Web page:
His commitment and guidance to Joint Effort Youth Foundation (a youth development sports and education program), which he founded for Colorado and Denver-metro youth, is known throughout the state and nation for its positive impact on young people and student-athletes. Bailey has assisted more than 3,000 young people in securing scholarships and/or financial support to attend college.

Over the past 40 years, his outstanding community service involvement has included volunteering for the YMCA as well as numerous city programs and recreation centers. His dedication and support for Denver programs have been impactful over the years to many neighborhood groups, churches, sororities, fraternities, and organizations.

Bailey’s hard work, no-nonsense attitude, problem-solving, and organizational skills (as well as his sense of humor) have gained him high respect from all sectors of the Denver and national communities. He served two U.S. presidents in developing strategies around anti-gang and anti-drug programs across the nation. He is also the guiding force of the Colorado Black Round Table (CBRT), one of Colorado’s major black community organizations whose purpose and mission is to provide advocacy, information and programs for the African American community.

Dr. Sharon Bailey

Sharon R. Brown Bailey, Ph.D. is a native of Denver and graduate of Denver’s East High School. She received her undergraduate degree from Princeton University, a master’s degree in interdisciplinary social science and a Ph.D. in public administration from the University of Colorado. From 1988-1995, she served as an elected member of the Denver Public Schools Board of Education. Currently, Dr. Bailey works with the school district as a program manager of diversity, equity and inclusion.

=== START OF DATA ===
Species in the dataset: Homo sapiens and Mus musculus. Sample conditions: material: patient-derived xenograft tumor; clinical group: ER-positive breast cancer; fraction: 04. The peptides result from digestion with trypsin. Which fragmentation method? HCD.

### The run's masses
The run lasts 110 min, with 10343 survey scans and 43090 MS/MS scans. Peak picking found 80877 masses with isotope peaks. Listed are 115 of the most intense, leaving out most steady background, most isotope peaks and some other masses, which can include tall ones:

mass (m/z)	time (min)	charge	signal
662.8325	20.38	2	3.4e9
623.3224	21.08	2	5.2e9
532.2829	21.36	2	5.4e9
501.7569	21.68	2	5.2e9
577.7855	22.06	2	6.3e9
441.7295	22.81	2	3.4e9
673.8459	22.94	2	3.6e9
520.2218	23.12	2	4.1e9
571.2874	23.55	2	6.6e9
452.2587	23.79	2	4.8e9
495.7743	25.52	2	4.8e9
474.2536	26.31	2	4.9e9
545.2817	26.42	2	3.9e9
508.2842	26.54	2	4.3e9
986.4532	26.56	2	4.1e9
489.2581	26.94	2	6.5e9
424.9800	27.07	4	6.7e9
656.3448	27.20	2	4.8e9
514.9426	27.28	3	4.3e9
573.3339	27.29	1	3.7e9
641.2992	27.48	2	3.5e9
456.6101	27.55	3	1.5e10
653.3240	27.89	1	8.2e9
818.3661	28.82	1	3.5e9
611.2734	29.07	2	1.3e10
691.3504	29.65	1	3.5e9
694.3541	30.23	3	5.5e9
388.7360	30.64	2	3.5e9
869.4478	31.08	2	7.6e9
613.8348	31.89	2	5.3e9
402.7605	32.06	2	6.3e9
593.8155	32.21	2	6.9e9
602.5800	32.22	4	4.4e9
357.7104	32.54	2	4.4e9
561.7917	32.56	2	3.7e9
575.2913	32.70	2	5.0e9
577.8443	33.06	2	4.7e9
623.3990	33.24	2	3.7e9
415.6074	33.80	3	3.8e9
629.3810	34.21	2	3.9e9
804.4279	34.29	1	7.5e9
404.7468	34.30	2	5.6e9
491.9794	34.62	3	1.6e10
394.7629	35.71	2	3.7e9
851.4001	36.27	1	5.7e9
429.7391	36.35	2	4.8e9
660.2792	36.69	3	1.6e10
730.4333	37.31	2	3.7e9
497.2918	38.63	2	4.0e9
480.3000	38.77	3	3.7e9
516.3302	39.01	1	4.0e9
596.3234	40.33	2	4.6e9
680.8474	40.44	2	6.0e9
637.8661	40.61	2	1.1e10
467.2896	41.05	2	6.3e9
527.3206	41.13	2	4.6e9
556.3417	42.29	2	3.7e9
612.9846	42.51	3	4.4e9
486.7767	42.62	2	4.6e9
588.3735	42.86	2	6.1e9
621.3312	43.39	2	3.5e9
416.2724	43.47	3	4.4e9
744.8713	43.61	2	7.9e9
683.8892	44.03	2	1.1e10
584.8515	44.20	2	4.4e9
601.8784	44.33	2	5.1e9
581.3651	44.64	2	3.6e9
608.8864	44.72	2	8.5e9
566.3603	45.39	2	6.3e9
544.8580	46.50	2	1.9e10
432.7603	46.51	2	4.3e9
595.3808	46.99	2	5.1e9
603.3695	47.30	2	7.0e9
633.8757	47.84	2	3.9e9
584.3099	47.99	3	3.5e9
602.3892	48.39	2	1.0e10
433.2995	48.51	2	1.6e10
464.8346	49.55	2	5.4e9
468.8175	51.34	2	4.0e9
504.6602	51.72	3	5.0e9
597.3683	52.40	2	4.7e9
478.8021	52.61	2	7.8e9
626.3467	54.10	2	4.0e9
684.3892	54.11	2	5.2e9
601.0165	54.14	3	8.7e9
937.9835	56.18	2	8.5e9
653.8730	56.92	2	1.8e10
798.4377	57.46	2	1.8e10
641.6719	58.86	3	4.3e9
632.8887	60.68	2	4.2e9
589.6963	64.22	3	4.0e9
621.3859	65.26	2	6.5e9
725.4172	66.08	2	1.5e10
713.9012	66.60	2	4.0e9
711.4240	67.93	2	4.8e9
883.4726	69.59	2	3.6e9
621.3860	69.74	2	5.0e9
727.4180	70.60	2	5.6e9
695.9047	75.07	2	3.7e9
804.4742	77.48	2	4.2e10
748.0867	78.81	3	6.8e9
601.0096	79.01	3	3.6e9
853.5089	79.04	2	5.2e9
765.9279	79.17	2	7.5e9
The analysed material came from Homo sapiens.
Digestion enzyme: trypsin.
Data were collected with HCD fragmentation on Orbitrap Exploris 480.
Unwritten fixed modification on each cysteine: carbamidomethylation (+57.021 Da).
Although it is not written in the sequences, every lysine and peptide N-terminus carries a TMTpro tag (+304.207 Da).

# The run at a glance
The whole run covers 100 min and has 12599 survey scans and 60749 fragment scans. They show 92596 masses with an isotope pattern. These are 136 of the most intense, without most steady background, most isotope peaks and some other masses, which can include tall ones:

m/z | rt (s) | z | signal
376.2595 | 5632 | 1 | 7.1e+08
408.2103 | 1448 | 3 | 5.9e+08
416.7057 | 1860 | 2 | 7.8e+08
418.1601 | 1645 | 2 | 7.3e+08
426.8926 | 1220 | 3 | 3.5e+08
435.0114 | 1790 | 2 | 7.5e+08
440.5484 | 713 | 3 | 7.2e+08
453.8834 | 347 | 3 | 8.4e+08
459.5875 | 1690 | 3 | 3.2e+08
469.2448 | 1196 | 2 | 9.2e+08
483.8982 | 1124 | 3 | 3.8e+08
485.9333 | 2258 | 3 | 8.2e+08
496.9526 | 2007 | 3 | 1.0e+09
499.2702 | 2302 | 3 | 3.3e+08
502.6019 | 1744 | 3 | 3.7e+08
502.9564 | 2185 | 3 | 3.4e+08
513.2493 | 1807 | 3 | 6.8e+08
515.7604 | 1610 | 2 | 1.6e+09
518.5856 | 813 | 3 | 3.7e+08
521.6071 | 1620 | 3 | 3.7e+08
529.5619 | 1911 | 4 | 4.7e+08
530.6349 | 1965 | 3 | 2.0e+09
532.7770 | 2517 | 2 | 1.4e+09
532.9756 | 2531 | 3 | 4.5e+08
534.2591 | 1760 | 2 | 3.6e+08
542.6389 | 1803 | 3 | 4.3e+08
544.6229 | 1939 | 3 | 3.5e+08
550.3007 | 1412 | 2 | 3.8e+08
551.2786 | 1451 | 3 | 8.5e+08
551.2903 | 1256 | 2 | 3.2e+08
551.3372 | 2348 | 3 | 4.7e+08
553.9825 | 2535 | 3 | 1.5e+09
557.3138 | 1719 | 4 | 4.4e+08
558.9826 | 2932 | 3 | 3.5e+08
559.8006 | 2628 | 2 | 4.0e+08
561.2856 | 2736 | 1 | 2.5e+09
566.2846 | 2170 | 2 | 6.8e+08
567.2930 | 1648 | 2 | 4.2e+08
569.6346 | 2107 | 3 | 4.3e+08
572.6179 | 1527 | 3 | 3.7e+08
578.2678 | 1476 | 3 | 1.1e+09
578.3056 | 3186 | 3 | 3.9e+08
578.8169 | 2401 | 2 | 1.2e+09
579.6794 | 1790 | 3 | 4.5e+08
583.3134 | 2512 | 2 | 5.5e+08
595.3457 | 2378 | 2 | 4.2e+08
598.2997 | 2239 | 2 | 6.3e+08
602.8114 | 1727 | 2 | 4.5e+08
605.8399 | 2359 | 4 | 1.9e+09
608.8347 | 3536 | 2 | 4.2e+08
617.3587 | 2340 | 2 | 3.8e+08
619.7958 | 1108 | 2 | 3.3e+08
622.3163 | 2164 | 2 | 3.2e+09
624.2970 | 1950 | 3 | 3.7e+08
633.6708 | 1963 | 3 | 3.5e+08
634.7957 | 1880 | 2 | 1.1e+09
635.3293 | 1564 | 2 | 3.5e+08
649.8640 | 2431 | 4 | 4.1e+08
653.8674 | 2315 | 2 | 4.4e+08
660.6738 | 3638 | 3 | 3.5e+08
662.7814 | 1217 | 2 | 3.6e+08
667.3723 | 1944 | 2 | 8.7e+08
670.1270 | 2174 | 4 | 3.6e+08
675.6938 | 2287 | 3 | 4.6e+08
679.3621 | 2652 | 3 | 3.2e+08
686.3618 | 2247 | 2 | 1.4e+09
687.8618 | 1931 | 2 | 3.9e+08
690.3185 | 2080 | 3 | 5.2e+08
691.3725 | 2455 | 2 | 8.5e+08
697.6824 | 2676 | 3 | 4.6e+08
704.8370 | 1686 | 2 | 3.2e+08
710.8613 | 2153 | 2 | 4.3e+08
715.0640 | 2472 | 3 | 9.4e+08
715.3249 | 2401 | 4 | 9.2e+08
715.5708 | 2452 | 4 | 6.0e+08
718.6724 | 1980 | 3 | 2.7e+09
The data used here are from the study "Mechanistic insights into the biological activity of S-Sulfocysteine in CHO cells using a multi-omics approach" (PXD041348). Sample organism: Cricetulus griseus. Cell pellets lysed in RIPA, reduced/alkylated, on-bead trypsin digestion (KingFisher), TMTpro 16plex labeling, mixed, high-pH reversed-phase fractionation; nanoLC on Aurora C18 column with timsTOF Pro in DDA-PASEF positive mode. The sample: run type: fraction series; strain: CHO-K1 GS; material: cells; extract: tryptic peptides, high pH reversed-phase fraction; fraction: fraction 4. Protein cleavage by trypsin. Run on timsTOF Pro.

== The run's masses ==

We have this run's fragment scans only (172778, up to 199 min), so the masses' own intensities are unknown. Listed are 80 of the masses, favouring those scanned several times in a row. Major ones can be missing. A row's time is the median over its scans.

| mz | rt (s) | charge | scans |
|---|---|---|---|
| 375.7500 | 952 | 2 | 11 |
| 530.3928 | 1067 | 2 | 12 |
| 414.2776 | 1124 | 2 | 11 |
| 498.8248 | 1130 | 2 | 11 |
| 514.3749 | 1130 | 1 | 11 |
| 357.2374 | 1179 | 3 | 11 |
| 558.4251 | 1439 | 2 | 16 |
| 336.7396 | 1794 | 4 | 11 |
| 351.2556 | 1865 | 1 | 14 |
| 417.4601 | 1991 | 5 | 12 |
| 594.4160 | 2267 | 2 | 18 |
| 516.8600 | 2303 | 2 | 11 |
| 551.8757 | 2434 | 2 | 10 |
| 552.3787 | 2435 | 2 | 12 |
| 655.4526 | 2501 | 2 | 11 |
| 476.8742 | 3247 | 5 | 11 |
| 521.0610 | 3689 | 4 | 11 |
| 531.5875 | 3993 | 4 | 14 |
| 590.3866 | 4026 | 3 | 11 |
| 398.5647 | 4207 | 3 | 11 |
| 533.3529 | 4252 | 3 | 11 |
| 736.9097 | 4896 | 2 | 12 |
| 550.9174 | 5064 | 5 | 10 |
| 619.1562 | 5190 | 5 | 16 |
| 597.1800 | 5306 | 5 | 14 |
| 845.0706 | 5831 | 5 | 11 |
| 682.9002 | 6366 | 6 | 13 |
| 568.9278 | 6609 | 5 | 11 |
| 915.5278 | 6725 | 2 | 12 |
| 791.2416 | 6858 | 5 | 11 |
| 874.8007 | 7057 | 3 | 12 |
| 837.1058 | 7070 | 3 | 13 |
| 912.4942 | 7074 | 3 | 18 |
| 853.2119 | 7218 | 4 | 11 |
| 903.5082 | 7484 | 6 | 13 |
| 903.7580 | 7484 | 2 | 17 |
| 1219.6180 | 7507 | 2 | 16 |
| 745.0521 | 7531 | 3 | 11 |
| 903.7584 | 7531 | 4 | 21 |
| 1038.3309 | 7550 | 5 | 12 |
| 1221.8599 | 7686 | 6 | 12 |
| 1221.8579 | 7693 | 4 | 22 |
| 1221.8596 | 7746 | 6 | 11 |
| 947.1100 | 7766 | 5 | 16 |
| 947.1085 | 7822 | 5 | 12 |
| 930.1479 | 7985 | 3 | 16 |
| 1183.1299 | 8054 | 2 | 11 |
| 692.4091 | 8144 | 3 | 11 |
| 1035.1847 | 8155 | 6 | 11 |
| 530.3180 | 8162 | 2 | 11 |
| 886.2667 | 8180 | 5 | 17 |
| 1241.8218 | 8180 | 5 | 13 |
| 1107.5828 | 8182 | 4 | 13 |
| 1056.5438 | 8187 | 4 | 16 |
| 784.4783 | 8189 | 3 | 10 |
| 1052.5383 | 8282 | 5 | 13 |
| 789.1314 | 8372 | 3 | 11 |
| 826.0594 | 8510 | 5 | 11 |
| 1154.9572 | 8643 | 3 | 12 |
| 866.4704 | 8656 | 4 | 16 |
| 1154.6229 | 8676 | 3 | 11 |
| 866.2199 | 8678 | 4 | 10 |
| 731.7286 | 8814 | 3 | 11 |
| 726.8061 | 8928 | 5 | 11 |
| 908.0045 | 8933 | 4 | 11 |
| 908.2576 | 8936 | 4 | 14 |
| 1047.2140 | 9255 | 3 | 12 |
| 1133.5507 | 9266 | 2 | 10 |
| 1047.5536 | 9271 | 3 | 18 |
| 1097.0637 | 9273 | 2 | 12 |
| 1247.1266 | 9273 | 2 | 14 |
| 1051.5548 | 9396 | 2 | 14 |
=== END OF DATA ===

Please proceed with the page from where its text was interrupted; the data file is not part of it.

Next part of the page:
Professionally, she has held several administrative positions in higher education and municipal government. Dr. Bailey was the primary researcher and author of the qualitative study, An Examination of Student Educator Experiences in Denver Public Schools through the Voices of African American Teachers and Administrators. The findings of her report led to the establishment of the Denver Public Schools African American Equity Task Force. The recommendations of the task force now serve as a guide for achieving greater institutional equity for African American students and educators.

For more than 30 years, Dr. Bailey has served in a leadership role for the International Black Women’s Congress (IBWC). She has also provided leadership to the Colorado Black Round Table (CBRT) and their efforts to provide advocacy, information and programming in the African American community. She is the recipient of numerous awards and recognitions.

CCD Champion | Elaine Baker


woman receives a plaque from two men
CCD's Everette Freeman with Kevin Williams with Elaine Baker

In 1964, while a scholarship student at Harvard University, Elaine DeLott Baker was recruited to teach summer school at Tougaloo College, a Historic Black College on the outskirts of Jackson, Mississippi. It was an important moment in American history, called “Freedom Summer.”

That fall, Baker joined the movement as a “field worker” for the Congress of Racial Equality (CORE), where she worked on increasing economic opportunities for black Mississippians. The lessons of the Freedom Movement — the power of community, the strength and wisdom of “ordinary people,” and the importance of engaging the community with the political and social resources to support change — created the road map of her professional life. In 1989, the family moved to rural southern Colorado, where Baker continued her work with the Hispanic population, writing and directing a series of grants that strengthened the community.

In 1989, the family moved to Denver, where Baker renewed her commitment to education. She worked as a GED instructor and curriculum coordinator for the non-profit Adult Learning Source, as a student and research assistant in University of Colorado Denver’s Educational Leadership and Innovation doctoral program, as UCD’s honoraria faculty and as a CCD instructor and administrator.

Baker’s experience of the transformative nature of education led her to write and direct a series of CCD and Colorado Community College System grants to increase learning opportunities for underserved populations, including workplace education and developmental education reform. Her efforts led to national work in these areas as a subject matter expert, presenter, author, and consultant for foundations, state community college systems, and most recently, the Aspen Foundation’s College Excellence Program.